Many speak about investment in people as an engine of organisational success and it often emerges almost consequentially in discussion and debate, usually after economic and other challenges. Bill wants to make the issue centre stage with Host and it is a recurring element of our discussion, harking back to his experiences of working with Forte and Gardner Merchant. Clearly his own enjoyment of mentoring Andrew has been the catalyst for reawakening this vision onto a new platform through Host.

“All the wonderful things in the business in the good old days of Forte and Gardner Merchant revolved around people – this was the thrust of their success. It was about people delivering what they said they would, and the infrastructure was designed to do that; it was a fabulous environment.
“Sadly, this dynamic changed. Sodexo became focused on servicing debt and cashflow and the emphasis on infrastructure disappeared. When I left Sodexo/Gardner Merchant to join ARAMARK, it was a privately owned company, and all about people and delivering. Once that company became quoted, the dynamic changed to servicing debt and cashflow. Naturally you are part of that so you deal with the challenges.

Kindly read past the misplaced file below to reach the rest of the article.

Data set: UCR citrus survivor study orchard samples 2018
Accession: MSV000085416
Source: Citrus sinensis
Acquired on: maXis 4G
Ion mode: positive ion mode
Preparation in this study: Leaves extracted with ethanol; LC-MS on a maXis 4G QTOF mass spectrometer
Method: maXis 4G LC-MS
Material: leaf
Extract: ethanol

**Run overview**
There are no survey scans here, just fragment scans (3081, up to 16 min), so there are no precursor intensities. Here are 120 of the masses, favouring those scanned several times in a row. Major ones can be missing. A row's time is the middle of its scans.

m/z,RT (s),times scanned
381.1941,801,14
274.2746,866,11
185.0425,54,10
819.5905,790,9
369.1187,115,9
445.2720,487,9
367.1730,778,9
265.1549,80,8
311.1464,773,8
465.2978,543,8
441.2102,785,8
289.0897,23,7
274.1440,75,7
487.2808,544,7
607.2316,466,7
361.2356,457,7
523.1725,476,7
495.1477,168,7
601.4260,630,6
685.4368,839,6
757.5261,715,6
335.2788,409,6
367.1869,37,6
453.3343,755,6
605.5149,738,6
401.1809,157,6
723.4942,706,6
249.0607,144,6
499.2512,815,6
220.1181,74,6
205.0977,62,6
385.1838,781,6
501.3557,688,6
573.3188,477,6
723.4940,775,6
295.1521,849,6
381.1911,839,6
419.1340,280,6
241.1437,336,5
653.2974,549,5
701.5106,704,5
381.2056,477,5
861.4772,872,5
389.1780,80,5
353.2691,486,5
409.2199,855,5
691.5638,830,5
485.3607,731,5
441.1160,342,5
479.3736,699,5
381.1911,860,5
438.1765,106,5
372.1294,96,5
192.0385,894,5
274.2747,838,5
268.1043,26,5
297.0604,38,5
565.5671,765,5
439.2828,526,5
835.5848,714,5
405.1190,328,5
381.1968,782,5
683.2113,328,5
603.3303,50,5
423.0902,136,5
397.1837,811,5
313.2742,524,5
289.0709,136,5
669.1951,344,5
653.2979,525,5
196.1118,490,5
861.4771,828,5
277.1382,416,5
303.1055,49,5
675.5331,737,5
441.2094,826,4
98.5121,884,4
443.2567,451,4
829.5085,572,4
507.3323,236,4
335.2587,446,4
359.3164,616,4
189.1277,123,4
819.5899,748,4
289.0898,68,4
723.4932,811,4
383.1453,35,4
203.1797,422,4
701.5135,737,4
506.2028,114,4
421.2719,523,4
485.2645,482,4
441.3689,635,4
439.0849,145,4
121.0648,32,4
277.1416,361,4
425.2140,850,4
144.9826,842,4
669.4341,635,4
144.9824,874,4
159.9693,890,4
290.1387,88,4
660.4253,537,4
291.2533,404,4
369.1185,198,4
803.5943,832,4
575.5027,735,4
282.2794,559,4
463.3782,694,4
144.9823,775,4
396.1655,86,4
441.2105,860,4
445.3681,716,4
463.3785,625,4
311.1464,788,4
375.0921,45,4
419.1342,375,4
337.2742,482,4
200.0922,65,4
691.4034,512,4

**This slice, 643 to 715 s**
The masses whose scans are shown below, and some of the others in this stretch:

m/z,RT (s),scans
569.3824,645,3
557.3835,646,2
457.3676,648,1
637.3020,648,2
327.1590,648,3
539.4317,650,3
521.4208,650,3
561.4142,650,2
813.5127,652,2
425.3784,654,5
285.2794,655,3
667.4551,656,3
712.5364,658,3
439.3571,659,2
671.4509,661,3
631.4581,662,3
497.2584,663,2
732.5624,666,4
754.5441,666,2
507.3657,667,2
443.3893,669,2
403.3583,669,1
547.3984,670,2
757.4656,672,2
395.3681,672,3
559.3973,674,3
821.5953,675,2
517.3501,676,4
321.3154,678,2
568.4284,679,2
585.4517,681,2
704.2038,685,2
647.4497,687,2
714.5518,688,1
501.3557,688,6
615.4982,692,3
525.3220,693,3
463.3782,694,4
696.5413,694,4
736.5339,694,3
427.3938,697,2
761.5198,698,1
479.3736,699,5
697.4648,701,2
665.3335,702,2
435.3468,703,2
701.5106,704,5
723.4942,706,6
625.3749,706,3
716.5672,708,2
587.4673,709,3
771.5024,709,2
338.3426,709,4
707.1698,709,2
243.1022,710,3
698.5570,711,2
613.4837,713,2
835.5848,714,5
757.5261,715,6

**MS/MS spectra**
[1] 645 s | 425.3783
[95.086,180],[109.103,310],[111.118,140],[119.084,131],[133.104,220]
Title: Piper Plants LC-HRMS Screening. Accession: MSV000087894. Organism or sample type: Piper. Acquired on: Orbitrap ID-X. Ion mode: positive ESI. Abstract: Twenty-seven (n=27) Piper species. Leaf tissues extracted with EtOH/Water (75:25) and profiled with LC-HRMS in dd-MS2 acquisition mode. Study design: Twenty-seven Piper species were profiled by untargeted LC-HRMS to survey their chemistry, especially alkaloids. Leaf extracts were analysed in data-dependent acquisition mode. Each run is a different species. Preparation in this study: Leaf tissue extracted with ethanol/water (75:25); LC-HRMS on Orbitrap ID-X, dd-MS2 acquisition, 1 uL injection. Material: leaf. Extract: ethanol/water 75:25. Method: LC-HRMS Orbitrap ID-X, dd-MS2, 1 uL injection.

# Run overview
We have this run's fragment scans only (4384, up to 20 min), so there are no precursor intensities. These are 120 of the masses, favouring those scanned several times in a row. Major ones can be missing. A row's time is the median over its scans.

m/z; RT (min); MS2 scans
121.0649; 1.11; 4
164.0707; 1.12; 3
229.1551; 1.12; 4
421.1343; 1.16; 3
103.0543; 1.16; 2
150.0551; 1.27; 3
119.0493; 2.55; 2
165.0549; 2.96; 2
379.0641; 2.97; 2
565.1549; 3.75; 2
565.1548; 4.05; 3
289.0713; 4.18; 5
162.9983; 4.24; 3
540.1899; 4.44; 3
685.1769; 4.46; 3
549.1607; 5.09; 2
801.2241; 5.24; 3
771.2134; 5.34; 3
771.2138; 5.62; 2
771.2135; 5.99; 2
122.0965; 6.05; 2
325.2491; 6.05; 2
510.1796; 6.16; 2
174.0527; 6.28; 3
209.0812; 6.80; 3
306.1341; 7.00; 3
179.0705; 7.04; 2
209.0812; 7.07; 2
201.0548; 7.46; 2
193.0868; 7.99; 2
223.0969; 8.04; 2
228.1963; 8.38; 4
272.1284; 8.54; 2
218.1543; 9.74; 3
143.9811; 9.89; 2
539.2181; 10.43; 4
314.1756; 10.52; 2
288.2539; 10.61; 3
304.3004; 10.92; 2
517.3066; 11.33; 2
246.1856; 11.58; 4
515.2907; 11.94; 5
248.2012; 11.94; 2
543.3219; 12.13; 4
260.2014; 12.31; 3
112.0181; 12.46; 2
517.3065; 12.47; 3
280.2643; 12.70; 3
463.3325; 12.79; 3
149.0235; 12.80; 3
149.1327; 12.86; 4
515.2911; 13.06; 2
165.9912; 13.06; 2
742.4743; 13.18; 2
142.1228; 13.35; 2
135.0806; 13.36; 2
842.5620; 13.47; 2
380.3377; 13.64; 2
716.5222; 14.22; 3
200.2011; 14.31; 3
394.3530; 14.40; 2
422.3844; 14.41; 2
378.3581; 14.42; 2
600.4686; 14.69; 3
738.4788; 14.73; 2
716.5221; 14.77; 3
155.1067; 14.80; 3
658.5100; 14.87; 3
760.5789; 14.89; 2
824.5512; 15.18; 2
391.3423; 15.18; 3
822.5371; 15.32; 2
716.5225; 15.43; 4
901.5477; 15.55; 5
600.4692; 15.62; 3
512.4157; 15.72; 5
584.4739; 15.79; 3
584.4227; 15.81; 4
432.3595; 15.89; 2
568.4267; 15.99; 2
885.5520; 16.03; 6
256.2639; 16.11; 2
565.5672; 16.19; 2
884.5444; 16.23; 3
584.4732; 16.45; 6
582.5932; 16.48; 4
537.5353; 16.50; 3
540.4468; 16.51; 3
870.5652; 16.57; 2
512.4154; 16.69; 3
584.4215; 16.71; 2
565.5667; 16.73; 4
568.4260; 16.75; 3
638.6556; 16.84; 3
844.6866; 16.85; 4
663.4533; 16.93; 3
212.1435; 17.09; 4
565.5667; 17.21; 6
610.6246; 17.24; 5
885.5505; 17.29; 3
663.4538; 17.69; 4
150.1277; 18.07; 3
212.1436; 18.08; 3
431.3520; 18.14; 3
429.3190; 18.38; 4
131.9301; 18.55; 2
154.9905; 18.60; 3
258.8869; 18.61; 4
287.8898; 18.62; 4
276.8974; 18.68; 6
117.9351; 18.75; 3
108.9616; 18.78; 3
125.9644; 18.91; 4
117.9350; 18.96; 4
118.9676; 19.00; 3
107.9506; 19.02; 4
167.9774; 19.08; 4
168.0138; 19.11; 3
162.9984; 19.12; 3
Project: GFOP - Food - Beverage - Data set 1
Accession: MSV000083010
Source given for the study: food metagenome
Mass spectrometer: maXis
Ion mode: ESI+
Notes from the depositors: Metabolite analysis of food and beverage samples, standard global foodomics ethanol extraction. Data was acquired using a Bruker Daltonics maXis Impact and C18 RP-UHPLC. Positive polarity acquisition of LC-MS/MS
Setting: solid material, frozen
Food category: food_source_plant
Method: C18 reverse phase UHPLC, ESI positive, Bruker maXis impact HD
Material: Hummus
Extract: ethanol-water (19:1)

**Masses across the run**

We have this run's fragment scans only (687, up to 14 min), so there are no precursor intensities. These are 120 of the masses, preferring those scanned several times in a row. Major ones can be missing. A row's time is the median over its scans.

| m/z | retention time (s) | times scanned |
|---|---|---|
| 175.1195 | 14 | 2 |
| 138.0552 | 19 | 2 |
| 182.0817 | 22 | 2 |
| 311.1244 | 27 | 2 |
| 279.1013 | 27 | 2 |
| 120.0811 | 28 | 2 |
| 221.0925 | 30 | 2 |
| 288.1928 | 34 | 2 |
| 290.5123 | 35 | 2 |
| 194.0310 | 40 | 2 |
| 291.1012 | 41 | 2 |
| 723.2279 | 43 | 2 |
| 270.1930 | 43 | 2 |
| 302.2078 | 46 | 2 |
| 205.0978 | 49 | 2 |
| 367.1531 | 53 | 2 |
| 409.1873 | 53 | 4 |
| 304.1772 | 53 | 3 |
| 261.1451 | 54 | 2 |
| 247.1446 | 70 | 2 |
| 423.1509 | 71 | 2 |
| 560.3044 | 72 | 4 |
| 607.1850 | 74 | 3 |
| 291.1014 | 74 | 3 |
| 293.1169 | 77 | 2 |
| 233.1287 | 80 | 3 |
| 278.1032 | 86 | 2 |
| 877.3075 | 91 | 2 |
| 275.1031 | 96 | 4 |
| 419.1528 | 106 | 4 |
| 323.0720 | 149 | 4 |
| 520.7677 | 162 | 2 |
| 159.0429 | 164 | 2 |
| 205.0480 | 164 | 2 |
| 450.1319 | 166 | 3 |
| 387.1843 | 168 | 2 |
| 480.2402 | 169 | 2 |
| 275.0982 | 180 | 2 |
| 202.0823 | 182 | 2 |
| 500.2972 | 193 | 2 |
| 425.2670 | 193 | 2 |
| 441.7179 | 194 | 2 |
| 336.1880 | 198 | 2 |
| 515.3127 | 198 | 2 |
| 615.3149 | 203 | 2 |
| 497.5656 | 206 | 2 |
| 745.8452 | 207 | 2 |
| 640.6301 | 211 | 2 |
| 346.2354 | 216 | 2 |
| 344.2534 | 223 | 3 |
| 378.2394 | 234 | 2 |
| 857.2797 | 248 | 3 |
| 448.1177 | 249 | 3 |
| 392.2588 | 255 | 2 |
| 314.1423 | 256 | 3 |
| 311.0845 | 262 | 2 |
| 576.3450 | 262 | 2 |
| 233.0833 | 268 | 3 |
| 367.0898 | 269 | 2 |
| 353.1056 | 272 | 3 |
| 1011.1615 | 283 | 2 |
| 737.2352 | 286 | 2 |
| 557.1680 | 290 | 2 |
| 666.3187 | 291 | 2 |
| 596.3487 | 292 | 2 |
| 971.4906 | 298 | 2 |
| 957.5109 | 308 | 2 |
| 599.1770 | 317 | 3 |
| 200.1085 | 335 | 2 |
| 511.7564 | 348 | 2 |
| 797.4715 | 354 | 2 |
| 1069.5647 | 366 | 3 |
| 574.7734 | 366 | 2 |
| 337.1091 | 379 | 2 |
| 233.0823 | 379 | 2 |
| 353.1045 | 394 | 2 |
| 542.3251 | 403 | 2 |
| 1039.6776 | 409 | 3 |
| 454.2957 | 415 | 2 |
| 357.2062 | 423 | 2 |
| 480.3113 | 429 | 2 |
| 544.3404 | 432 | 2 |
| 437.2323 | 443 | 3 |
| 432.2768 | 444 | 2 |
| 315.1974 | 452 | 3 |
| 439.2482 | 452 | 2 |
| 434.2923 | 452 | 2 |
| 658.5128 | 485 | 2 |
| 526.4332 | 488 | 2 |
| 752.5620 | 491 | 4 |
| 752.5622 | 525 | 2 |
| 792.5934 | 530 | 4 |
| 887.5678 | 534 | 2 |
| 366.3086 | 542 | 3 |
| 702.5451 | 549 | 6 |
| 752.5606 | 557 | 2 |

“Host for me was the first business I had come across in long time where these dynamics were not present; it had no debt, was cash generative and made a profit. So the whole emphasis is on how we deliver on promises, incentivisation, growth and keeping clients happy. That just felt good. This is what it’s all about.”

More specifically, Bill explains that he is driven to move beyond managing churn amongst his management team.

“Managing development means you are growing your own talent. Already within Host we have earmarked people for other jobs; there is a lot of talent there and it’s our job as a management team to grow that. This was a big part of what we did at Gardner Merchant. Executives were rewarded for retaining people and the development of talent. It was in complete contrast to cutting the bottom 10 percent and replacing them by buying in new talent: in my eyes this was a waste of energy and time. Often the people who we think are failing are not, and if you make it clear what they need to do then they will flourish, and in doing so they bring skills with them.
“The industry has lost something – I feel passionately that this is the case. We have to all step back and recognise that there is a responsibility not just to our shareholders, but through collaboration with the education sector and industry bodies, to ensure that we are developing talent not only for tomorrow but in five years time and beyond. Over the last five years we haven’t even read about this issue; it has all become about who is winning what contracts, the recession and problems.”